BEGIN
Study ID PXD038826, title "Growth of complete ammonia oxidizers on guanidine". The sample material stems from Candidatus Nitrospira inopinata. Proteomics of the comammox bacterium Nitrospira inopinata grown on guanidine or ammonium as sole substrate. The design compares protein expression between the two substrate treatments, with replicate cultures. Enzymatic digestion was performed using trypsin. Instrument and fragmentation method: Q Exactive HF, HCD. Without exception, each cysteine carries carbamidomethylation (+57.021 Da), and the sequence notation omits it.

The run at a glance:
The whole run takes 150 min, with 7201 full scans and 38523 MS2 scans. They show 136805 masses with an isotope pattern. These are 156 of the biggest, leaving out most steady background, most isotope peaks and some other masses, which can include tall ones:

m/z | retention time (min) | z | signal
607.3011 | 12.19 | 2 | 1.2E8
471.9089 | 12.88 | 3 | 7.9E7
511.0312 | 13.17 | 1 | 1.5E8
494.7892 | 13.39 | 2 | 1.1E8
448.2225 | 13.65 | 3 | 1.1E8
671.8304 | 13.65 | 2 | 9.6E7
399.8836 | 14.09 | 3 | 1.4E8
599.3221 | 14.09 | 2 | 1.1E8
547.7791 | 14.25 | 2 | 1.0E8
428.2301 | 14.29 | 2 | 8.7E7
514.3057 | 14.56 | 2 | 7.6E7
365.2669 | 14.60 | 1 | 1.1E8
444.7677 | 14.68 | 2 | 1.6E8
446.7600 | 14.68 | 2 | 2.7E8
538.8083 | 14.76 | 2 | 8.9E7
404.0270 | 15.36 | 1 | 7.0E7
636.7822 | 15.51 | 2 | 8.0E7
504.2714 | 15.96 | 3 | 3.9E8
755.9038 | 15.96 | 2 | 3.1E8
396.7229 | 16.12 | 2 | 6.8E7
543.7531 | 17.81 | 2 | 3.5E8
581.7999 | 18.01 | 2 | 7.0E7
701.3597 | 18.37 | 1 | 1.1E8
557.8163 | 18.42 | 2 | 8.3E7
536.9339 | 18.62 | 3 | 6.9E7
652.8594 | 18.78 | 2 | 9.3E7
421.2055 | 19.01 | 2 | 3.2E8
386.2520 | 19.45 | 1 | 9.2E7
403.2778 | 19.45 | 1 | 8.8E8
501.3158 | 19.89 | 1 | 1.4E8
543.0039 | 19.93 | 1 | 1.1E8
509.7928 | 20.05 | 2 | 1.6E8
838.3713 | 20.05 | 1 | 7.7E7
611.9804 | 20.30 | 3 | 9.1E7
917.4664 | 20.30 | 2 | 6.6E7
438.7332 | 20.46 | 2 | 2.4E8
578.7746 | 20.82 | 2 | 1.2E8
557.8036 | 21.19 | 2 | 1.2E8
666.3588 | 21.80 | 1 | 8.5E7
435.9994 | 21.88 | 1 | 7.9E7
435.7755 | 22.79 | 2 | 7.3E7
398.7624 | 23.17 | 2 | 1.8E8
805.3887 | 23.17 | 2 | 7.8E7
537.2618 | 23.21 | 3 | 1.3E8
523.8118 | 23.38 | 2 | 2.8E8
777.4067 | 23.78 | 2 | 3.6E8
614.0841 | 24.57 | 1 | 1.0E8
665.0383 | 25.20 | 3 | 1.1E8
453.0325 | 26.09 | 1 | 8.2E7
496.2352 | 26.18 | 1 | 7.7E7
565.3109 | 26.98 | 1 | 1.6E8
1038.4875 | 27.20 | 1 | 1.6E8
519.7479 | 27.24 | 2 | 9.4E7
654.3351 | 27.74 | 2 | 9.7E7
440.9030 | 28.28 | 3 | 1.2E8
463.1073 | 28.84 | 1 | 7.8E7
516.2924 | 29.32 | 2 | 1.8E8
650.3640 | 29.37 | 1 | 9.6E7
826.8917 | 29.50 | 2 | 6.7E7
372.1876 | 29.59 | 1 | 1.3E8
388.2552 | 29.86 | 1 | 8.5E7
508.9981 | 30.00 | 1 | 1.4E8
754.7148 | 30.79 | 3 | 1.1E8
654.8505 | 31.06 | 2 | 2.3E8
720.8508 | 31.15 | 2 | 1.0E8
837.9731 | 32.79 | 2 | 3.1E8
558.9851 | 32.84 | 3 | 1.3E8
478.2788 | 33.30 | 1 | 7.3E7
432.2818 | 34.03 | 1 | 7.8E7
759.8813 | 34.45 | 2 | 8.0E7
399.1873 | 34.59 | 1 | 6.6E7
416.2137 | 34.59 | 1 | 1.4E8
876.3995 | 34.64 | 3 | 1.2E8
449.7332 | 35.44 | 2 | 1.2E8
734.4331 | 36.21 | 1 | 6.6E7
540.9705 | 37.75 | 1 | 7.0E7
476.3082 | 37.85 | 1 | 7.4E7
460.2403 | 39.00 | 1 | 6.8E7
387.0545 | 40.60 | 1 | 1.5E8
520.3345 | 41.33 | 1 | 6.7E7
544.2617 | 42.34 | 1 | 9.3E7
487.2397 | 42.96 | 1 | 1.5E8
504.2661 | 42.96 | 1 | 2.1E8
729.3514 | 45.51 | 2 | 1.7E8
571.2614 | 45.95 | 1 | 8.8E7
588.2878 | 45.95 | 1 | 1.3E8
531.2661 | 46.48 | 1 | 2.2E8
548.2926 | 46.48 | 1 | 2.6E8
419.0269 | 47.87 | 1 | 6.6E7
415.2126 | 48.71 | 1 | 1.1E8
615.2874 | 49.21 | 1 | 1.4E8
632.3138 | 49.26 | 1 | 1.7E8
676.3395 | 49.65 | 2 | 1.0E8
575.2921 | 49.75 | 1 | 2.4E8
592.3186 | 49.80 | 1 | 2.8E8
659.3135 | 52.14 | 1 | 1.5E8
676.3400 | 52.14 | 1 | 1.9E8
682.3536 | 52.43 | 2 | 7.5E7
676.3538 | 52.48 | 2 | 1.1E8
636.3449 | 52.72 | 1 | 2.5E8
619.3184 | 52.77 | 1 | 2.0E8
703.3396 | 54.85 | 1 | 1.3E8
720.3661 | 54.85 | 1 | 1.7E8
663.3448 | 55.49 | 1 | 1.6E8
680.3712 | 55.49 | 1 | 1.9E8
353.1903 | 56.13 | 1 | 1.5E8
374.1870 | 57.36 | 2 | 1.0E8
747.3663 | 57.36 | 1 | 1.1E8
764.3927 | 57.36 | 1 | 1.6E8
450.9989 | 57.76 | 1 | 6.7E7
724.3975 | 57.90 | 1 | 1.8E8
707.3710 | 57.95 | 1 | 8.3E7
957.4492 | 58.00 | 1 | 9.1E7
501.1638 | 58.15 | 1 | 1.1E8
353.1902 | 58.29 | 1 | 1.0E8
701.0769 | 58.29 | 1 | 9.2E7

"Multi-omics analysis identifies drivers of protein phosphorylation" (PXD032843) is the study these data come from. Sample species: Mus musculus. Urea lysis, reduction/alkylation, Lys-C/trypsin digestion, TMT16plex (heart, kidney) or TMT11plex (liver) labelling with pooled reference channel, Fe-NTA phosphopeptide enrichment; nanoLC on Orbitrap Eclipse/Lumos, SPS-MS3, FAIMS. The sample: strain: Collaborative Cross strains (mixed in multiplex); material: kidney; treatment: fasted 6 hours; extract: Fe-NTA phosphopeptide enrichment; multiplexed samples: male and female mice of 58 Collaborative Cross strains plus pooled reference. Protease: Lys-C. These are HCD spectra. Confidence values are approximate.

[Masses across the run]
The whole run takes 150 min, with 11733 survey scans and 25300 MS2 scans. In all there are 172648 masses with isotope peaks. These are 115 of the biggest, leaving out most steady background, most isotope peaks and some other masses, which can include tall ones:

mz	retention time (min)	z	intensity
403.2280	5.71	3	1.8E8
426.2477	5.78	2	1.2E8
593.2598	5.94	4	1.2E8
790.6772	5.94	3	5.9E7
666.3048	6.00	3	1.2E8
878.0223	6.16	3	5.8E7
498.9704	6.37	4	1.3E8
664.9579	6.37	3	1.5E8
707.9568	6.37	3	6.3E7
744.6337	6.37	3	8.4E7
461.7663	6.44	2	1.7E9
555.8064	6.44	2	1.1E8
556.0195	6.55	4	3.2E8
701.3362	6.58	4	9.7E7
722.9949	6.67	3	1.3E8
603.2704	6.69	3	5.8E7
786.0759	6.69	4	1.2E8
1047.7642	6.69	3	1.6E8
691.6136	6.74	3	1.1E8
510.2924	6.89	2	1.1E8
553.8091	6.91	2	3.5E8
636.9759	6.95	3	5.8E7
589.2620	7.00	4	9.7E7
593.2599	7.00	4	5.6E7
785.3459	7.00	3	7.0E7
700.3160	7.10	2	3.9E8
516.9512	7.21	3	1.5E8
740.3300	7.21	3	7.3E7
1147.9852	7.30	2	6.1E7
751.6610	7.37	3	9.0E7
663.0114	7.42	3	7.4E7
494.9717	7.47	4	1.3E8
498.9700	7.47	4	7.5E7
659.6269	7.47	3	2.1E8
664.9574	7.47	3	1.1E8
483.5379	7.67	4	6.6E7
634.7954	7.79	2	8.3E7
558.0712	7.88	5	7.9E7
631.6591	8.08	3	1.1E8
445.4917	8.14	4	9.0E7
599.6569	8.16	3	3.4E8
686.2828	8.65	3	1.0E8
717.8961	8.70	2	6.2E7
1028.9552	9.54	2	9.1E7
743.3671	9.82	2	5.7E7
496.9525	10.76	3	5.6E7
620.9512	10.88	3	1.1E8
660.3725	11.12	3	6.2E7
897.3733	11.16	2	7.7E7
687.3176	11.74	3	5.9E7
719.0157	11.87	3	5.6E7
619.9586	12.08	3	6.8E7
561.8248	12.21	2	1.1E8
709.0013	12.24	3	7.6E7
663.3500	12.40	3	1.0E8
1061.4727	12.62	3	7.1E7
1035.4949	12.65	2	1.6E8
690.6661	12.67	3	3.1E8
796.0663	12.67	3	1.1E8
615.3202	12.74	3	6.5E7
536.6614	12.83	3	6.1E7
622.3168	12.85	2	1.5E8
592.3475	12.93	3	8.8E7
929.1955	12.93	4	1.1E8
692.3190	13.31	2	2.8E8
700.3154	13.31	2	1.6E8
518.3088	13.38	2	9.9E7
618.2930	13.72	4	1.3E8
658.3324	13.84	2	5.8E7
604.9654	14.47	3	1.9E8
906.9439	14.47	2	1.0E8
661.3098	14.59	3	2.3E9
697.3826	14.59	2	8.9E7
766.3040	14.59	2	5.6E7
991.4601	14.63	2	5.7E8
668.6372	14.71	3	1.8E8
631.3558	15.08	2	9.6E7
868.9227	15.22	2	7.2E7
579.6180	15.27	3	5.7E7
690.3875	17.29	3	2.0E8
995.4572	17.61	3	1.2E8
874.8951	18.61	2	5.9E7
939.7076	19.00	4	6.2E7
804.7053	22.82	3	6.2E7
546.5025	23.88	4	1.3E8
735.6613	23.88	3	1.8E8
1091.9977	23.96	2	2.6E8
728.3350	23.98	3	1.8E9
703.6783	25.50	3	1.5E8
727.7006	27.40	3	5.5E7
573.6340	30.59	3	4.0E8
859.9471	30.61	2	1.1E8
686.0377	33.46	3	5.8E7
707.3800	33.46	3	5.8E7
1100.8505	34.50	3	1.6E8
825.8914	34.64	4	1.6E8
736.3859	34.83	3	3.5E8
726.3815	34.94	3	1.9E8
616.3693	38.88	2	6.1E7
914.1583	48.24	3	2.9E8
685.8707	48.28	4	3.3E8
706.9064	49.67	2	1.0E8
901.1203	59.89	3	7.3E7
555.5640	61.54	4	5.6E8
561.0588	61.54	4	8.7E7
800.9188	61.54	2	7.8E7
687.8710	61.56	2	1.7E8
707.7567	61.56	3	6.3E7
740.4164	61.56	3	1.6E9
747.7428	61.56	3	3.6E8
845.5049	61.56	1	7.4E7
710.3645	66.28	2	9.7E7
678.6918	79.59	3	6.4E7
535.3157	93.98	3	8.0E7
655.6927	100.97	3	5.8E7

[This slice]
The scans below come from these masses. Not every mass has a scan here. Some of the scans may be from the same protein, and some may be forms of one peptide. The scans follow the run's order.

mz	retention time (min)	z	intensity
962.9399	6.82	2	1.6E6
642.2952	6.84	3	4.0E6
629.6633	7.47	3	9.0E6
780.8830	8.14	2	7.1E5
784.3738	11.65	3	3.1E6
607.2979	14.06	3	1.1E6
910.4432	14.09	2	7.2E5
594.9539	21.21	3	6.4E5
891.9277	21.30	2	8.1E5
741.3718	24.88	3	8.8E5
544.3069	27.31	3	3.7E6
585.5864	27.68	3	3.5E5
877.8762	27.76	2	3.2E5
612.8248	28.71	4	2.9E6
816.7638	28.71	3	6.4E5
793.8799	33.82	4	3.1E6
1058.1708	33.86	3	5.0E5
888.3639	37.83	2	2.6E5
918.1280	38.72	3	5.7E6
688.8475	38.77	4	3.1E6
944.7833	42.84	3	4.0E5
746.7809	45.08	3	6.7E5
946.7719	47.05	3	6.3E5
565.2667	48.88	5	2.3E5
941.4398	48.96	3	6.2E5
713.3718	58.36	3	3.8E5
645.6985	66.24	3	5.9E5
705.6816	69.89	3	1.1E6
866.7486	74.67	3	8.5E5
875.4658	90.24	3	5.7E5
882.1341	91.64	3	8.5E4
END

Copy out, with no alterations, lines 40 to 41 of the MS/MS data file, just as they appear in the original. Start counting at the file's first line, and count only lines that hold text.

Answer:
438.7332 | 20.46 | 2 | 2.4E8
578.7746 | 20.82 | 2 | 1.2E8